Supernova with a shockwave seen by astronomers at ANU. ANU

Astronomers have for the first time captured the shockwave generated by a star's collapsing core while watching two exploding stars. The shockwave was detected only in the smaller supernova.

"It's like the shockwave from a nuclear bomb, only much bigger, and no one gets hurt," said Dr Brad Tucker, from ANU Research School of Astronomy and Astrophysics.

As the fuel in the core begins to dwindle, the star collapses under the force of gravity and what is seen is the supernova explosion which is the brightest spot in the galaxy for weeks. During the collapse, energy from the core travels outwards in the form of a shockwave at 30-40,000 km per second. It triggers the fusion required to generate heavy elements in the resulting neutron star.

The team from ANU was able to watch the early stages of a supernova in the explosions of the two red supergiants. Along with the University of Notre Dame, the Space Telescope Science Institute, the University of California Berkeley, and University of Maryland, they saw a shockwave only in the smaller star with a radius 270 times that of the Sun.

In the second star, a large supergiant with radius 460 times that of the Sun, a shockwave could not be detected, which could be because the wave could not reach out to the surface of the large star, according to Dr Tucker.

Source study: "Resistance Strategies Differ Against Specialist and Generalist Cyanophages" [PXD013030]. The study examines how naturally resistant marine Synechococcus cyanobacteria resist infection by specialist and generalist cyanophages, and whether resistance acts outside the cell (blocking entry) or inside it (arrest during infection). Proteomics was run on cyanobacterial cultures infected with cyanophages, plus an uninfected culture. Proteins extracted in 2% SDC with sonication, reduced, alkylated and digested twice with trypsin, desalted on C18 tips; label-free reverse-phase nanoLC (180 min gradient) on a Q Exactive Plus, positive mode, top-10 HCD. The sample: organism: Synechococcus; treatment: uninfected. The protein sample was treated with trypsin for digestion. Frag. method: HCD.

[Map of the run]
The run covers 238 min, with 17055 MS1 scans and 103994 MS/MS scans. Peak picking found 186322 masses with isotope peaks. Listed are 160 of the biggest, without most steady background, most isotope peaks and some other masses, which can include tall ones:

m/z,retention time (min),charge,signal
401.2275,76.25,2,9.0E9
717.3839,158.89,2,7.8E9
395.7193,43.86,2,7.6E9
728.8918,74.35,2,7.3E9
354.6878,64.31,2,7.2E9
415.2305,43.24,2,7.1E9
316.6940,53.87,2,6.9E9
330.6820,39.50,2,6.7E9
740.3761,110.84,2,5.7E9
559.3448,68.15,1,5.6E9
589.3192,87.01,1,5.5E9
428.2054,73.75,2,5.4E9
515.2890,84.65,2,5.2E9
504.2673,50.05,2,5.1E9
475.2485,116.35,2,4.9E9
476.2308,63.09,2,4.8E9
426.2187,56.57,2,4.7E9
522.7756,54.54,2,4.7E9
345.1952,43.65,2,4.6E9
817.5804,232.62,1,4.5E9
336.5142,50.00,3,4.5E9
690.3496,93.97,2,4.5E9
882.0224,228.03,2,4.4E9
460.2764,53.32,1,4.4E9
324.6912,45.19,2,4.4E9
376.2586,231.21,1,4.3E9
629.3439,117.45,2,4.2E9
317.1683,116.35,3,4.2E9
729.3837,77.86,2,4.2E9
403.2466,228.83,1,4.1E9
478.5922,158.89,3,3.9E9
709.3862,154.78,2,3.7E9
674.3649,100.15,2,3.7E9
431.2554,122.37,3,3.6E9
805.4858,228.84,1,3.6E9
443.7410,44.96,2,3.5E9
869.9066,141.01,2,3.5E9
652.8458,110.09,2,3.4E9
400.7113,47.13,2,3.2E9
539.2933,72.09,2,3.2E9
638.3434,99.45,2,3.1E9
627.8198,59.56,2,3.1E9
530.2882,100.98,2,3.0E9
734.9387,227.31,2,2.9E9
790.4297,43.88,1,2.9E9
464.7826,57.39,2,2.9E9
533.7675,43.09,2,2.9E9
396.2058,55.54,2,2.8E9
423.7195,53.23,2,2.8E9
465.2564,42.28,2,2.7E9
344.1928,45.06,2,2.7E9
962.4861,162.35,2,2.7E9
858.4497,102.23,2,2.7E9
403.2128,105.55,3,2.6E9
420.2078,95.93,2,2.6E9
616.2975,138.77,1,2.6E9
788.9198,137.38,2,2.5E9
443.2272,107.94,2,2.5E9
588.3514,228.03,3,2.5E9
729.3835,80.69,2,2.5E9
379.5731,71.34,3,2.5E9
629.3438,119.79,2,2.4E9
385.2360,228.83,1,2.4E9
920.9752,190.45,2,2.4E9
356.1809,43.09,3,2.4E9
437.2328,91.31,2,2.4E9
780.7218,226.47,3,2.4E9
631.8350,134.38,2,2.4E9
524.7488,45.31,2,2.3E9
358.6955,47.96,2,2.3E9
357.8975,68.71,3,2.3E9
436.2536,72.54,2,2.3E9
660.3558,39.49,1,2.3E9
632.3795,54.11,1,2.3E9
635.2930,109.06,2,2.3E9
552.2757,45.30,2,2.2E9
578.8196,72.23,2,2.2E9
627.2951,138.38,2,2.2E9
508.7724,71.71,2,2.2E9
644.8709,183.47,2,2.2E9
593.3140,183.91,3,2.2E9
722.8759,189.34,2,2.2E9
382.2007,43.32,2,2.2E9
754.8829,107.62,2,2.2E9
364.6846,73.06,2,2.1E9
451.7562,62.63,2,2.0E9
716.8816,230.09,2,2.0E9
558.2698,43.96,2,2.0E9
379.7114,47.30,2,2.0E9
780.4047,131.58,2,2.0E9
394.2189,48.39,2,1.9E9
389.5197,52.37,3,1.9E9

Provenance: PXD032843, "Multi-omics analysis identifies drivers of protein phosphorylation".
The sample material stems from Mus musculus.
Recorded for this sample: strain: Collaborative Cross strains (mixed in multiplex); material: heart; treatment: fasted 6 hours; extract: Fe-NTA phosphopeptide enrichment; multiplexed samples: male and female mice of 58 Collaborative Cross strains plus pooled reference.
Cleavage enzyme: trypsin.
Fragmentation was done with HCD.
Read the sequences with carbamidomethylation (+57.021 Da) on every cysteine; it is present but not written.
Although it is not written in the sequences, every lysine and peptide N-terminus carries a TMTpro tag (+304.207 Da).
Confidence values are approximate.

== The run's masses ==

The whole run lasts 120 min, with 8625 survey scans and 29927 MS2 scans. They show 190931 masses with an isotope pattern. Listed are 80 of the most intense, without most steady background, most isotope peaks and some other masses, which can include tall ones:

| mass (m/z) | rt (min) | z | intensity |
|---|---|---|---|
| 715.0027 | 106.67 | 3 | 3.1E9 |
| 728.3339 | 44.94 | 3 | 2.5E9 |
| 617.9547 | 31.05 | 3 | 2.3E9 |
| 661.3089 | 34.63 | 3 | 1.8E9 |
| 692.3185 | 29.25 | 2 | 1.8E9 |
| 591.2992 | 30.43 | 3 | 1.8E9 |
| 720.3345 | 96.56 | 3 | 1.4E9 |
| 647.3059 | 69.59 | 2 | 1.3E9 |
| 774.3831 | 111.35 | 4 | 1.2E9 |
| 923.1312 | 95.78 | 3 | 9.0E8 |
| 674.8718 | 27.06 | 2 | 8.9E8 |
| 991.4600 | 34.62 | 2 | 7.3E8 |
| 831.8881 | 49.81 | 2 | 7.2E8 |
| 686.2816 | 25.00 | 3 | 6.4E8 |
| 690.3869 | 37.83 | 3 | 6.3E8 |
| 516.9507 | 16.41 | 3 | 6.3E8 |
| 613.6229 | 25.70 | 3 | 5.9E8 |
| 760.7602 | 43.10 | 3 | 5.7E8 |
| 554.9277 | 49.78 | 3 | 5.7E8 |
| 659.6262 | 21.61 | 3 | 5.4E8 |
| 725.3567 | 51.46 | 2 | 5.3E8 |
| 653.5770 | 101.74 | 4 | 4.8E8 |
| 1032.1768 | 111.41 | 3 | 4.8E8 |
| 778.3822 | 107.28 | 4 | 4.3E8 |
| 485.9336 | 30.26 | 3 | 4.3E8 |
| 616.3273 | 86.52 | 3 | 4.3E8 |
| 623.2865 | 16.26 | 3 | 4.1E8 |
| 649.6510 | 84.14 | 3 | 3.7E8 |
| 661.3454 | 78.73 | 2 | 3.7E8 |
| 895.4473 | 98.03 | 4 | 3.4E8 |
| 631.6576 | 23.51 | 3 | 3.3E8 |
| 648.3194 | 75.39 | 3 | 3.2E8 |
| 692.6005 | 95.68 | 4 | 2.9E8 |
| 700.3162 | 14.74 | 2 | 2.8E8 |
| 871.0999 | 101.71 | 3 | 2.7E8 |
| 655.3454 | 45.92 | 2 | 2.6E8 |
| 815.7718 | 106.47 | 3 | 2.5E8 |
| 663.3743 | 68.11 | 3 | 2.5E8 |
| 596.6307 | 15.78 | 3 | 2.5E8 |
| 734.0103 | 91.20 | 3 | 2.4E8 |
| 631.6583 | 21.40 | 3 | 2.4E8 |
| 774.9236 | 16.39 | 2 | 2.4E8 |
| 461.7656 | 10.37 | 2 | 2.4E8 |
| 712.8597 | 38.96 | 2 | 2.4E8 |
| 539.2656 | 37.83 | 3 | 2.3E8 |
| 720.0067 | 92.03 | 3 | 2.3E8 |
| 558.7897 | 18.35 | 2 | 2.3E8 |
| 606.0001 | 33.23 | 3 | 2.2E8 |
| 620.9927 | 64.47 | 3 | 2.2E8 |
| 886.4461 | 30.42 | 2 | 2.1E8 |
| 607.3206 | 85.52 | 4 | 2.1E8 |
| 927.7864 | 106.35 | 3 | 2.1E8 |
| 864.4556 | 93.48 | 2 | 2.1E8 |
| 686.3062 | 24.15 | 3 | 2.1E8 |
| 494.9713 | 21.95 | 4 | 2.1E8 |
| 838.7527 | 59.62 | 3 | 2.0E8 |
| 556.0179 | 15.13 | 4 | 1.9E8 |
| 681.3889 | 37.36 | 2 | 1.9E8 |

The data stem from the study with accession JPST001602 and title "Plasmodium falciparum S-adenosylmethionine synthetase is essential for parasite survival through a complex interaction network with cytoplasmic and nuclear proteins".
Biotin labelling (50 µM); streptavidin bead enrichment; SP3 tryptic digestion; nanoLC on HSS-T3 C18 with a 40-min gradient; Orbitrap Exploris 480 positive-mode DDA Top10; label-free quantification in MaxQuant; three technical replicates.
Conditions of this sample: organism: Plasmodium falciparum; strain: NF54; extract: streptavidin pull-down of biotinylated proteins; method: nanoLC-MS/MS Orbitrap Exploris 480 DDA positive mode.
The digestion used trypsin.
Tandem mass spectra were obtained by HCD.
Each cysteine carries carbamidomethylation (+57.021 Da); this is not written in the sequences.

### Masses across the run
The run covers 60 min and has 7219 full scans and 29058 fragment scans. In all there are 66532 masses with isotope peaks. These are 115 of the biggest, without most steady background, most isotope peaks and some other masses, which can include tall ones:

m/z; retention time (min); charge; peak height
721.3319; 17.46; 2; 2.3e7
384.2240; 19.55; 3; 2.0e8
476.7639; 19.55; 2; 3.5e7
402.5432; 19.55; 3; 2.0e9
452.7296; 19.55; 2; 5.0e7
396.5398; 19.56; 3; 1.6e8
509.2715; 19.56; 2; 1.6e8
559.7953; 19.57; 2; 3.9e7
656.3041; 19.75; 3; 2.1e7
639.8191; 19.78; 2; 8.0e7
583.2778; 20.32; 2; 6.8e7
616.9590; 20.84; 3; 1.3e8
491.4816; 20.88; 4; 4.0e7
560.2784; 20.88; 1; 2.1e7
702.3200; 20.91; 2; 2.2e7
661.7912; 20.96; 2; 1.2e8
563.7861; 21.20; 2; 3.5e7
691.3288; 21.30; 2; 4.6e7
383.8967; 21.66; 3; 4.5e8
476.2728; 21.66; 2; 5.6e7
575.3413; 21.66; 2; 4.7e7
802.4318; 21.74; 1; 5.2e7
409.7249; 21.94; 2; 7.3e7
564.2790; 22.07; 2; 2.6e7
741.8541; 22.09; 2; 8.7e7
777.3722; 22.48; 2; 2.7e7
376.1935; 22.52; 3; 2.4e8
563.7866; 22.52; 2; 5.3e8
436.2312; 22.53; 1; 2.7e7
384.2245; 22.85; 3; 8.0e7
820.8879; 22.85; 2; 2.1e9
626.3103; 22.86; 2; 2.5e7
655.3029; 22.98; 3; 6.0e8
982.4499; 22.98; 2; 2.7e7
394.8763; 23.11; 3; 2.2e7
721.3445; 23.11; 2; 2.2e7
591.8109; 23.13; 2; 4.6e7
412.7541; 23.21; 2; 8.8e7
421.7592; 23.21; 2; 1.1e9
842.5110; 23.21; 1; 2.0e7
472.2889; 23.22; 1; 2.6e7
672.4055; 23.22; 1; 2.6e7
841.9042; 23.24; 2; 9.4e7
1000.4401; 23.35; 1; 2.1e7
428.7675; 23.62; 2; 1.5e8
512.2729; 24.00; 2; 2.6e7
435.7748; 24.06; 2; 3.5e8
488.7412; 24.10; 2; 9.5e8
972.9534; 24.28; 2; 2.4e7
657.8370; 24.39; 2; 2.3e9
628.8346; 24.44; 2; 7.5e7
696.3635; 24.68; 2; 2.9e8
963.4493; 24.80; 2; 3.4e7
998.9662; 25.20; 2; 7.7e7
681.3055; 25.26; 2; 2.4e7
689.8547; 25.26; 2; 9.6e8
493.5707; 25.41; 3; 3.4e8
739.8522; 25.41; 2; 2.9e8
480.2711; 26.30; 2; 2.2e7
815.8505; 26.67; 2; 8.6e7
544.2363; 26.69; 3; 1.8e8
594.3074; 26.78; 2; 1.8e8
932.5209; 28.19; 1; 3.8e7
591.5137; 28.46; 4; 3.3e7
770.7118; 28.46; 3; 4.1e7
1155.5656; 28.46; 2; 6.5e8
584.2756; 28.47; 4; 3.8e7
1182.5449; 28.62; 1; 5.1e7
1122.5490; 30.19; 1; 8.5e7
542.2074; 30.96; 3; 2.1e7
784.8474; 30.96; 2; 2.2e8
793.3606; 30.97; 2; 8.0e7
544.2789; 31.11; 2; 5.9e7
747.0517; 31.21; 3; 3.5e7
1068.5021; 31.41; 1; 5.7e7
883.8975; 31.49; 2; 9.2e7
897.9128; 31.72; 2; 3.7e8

Besides understanding how the size and composition of a star affects its early moments of explosive death, the astronomers hope to learn more about the processes involved in creating heavy elements like iron, zinc and iodine essential for our survival, or "how we are created".

Supernovas has shown scientists that we live in an expanding universe, says Nasa. They play a key role in recycling elements throughout the universe during the explosion. Most heavy elements found on Earth are made in the core of stars. They go on to form new stars, planets and other objects in the universe.

NASA's Hubble Space Telescope and Chandra X-ray Observatory have captured images of supernovas. While supernovas in our Milky Way galaxy are tough to see because dust blocks our view, back in 1604, Johannes Kepler discovered the last observed supernova in the Milky Way. NASA's Chandra telescope discovered the remains of a more recent supernova that exploded in the Milky Way more than a hundred years ago.